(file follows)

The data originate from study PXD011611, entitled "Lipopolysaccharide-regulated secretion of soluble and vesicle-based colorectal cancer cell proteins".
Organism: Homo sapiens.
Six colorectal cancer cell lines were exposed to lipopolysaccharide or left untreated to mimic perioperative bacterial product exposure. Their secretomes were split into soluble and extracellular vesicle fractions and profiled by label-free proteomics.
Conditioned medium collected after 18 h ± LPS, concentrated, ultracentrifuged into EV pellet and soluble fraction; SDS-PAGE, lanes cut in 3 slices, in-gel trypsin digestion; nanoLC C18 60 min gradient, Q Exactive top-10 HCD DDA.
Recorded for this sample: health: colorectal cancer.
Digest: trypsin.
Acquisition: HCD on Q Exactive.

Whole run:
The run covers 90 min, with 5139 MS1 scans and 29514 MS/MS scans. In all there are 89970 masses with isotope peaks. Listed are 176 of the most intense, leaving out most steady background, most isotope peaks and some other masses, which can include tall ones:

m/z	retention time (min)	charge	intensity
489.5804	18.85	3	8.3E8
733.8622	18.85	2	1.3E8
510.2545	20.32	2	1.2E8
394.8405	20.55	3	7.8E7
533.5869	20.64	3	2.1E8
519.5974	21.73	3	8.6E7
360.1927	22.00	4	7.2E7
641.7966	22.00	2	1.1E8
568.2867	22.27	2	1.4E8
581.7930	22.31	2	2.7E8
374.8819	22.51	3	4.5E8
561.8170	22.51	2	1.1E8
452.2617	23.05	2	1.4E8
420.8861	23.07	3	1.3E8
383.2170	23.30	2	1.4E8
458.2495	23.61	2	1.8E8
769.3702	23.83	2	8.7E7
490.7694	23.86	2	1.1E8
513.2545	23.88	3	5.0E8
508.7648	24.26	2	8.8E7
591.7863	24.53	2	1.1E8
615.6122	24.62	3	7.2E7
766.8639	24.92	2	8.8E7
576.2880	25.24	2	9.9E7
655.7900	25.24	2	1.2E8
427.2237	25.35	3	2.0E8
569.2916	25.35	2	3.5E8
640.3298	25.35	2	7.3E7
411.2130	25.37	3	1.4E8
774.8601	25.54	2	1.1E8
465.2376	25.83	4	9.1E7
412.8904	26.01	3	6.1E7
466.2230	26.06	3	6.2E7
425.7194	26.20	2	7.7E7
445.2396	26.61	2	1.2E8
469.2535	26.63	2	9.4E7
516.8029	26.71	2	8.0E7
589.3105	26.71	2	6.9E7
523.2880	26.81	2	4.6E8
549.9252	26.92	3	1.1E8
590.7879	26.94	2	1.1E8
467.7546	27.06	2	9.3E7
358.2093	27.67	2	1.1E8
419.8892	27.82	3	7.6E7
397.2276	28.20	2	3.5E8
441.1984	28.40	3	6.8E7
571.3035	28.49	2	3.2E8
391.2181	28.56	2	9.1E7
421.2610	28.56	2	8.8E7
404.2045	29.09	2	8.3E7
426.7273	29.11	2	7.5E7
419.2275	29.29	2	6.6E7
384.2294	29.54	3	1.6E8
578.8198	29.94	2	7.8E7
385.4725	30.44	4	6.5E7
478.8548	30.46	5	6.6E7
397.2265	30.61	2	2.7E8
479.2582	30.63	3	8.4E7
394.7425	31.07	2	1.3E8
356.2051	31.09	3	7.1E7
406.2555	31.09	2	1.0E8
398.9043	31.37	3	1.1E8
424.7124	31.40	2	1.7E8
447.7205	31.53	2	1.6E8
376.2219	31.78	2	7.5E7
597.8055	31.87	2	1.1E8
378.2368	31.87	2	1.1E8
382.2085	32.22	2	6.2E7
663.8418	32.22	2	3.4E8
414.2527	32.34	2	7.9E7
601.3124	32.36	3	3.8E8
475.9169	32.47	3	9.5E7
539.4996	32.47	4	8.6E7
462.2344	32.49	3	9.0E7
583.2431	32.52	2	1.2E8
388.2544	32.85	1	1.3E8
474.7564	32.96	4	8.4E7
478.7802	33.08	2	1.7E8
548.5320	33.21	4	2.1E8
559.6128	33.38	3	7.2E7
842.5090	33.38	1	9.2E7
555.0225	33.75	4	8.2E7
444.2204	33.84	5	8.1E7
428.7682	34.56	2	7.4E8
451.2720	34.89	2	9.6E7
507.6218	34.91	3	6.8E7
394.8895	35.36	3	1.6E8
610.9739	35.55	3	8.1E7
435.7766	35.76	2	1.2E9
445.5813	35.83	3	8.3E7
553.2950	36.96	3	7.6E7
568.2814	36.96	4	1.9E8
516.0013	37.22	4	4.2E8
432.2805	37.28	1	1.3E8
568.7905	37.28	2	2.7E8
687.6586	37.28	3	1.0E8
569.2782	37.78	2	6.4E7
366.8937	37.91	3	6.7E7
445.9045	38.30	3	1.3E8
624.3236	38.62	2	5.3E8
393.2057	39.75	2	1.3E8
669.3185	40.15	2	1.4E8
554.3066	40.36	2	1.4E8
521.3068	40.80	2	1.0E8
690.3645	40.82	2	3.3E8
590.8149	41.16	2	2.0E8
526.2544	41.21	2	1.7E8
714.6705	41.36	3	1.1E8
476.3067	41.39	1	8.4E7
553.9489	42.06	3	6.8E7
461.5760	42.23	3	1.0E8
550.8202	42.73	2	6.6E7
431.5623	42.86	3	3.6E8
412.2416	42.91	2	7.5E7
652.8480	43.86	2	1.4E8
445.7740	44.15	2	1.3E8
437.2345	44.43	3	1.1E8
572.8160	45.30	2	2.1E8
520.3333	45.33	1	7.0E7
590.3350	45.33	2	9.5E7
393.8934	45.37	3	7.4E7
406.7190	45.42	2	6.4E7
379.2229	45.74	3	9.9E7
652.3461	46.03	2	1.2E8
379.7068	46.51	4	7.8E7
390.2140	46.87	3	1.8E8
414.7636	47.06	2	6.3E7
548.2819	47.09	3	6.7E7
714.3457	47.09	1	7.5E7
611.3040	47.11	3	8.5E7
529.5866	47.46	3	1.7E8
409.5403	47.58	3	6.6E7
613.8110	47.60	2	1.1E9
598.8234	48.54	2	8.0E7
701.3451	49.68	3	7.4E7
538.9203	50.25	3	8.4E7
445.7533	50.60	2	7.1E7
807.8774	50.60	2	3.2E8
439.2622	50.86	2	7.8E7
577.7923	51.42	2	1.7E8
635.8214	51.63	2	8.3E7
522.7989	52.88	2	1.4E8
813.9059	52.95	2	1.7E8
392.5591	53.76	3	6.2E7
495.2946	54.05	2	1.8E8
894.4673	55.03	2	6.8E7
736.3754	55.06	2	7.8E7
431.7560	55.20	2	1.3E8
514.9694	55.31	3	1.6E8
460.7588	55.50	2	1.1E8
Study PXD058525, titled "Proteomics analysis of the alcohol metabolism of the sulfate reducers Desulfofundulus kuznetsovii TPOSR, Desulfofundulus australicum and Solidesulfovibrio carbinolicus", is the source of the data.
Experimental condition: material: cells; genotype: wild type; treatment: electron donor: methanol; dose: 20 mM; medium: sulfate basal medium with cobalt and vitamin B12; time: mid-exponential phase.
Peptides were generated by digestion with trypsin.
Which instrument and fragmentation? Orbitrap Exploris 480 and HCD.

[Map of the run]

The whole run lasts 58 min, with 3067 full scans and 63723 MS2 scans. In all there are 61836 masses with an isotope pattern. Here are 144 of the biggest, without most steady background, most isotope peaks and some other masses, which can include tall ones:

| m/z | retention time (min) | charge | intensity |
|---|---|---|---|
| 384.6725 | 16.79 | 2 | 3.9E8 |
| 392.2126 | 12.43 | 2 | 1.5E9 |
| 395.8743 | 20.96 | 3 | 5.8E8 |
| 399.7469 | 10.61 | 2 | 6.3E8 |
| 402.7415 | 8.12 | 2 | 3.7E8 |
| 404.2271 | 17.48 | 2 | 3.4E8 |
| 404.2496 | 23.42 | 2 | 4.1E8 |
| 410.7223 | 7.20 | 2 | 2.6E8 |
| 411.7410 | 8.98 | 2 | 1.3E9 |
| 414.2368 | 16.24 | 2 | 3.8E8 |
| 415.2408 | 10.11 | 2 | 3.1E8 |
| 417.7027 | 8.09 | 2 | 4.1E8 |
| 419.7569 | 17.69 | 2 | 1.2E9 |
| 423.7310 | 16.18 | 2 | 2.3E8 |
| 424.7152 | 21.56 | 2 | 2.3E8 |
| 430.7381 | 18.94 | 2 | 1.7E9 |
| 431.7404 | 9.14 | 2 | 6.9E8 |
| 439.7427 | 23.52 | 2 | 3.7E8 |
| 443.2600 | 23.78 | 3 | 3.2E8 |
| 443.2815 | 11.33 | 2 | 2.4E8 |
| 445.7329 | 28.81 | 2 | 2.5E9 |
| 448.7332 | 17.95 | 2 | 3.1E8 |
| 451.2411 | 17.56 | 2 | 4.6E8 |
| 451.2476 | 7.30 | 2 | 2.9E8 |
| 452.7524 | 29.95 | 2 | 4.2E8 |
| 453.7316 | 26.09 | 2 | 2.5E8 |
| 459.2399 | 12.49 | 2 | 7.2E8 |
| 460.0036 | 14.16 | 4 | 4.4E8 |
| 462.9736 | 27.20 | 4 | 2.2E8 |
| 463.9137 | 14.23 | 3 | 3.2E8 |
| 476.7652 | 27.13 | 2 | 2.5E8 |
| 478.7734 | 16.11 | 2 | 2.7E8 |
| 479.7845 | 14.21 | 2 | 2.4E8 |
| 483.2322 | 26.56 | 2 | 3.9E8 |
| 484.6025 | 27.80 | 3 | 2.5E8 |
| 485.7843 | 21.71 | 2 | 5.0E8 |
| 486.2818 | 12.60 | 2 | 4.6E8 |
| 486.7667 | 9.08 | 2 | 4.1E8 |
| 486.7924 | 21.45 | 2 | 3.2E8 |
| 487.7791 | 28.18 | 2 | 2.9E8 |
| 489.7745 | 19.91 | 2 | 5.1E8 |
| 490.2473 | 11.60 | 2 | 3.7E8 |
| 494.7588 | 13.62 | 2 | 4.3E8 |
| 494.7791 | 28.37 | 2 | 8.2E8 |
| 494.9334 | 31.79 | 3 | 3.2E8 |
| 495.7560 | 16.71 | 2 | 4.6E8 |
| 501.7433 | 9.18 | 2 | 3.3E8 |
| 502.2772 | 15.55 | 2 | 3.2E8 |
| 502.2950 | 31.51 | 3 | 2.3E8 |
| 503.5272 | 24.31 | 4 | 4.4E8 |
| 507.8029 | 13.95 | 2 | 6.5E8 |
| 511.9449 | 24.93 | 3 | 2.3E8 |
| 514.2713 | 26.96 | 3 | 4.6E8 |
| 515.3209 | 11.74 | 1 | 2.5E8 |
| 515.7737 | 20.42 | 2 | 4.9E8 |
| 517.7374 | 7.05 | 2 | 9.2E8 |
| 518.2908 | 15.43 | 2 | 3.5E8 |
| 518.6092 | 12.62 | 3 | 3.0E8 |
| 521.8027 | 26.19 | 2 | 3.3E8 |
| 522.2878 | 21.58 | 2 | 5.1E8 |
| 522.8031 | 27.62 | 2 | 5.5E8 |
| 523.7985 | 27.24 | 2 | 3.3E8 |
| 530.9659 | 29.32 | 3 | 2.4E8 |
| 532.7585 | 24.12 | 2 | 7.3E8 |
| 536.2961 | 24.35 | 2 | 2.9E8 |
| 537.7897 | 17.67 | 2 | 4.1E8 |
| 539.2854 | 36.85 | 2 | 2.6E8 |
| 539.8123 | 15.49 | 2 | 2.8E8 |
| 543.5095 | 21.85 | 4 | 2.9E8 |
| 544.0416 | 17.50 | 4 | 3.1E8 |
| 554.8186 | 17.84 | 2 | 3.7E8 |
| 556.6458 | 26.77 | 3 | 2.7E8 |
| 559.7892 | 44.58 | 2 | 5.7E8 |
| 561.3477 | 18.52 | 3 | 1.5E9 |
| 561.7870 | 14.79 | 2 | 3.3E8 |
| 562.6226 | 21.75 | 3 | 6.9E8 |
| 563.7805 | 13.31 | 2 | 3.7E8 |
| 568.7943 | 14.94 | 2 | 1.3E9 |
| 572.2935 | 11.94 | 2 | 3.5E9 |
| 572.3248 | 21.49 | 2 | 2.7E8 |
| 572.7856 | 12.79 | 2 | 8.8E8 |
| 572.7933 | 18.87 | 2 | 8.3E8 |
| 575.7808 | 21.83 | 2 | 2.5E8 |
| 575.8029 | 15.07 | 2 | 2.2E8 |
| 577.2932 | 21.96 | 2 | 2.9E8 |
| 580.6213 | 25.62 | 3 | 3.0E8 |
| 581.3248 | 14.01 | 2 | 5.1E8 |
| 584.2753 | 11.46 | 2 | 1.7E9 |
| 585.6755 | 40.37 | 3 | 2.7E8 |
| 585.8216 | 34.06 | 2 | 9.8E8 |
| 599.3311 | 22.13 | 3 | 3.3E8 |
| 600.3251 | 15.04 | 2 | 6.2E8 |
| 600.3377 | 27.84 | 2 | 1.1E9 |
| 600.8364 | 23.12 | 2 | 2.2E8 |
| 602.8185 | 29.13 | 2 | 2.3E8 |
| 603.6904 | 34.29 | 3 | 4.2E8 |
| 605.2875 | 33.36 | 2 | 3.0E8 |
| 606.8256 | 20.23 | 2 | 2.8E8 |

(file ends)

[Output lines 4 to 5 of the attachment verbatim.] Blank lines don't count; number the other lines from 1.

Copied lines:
Conditioned medium collected after 18 h ± LPS, concentrated, ultracentrifuged into EV pellet and soluble fraction; SDS-PAGE, lanes cut in 3 slices, in-gel trypsin digestion; nanoLC C18 60 min gradient, Q Exactive top-10 HCD DDA.
Recorded for this sample: health: colorectal cancer.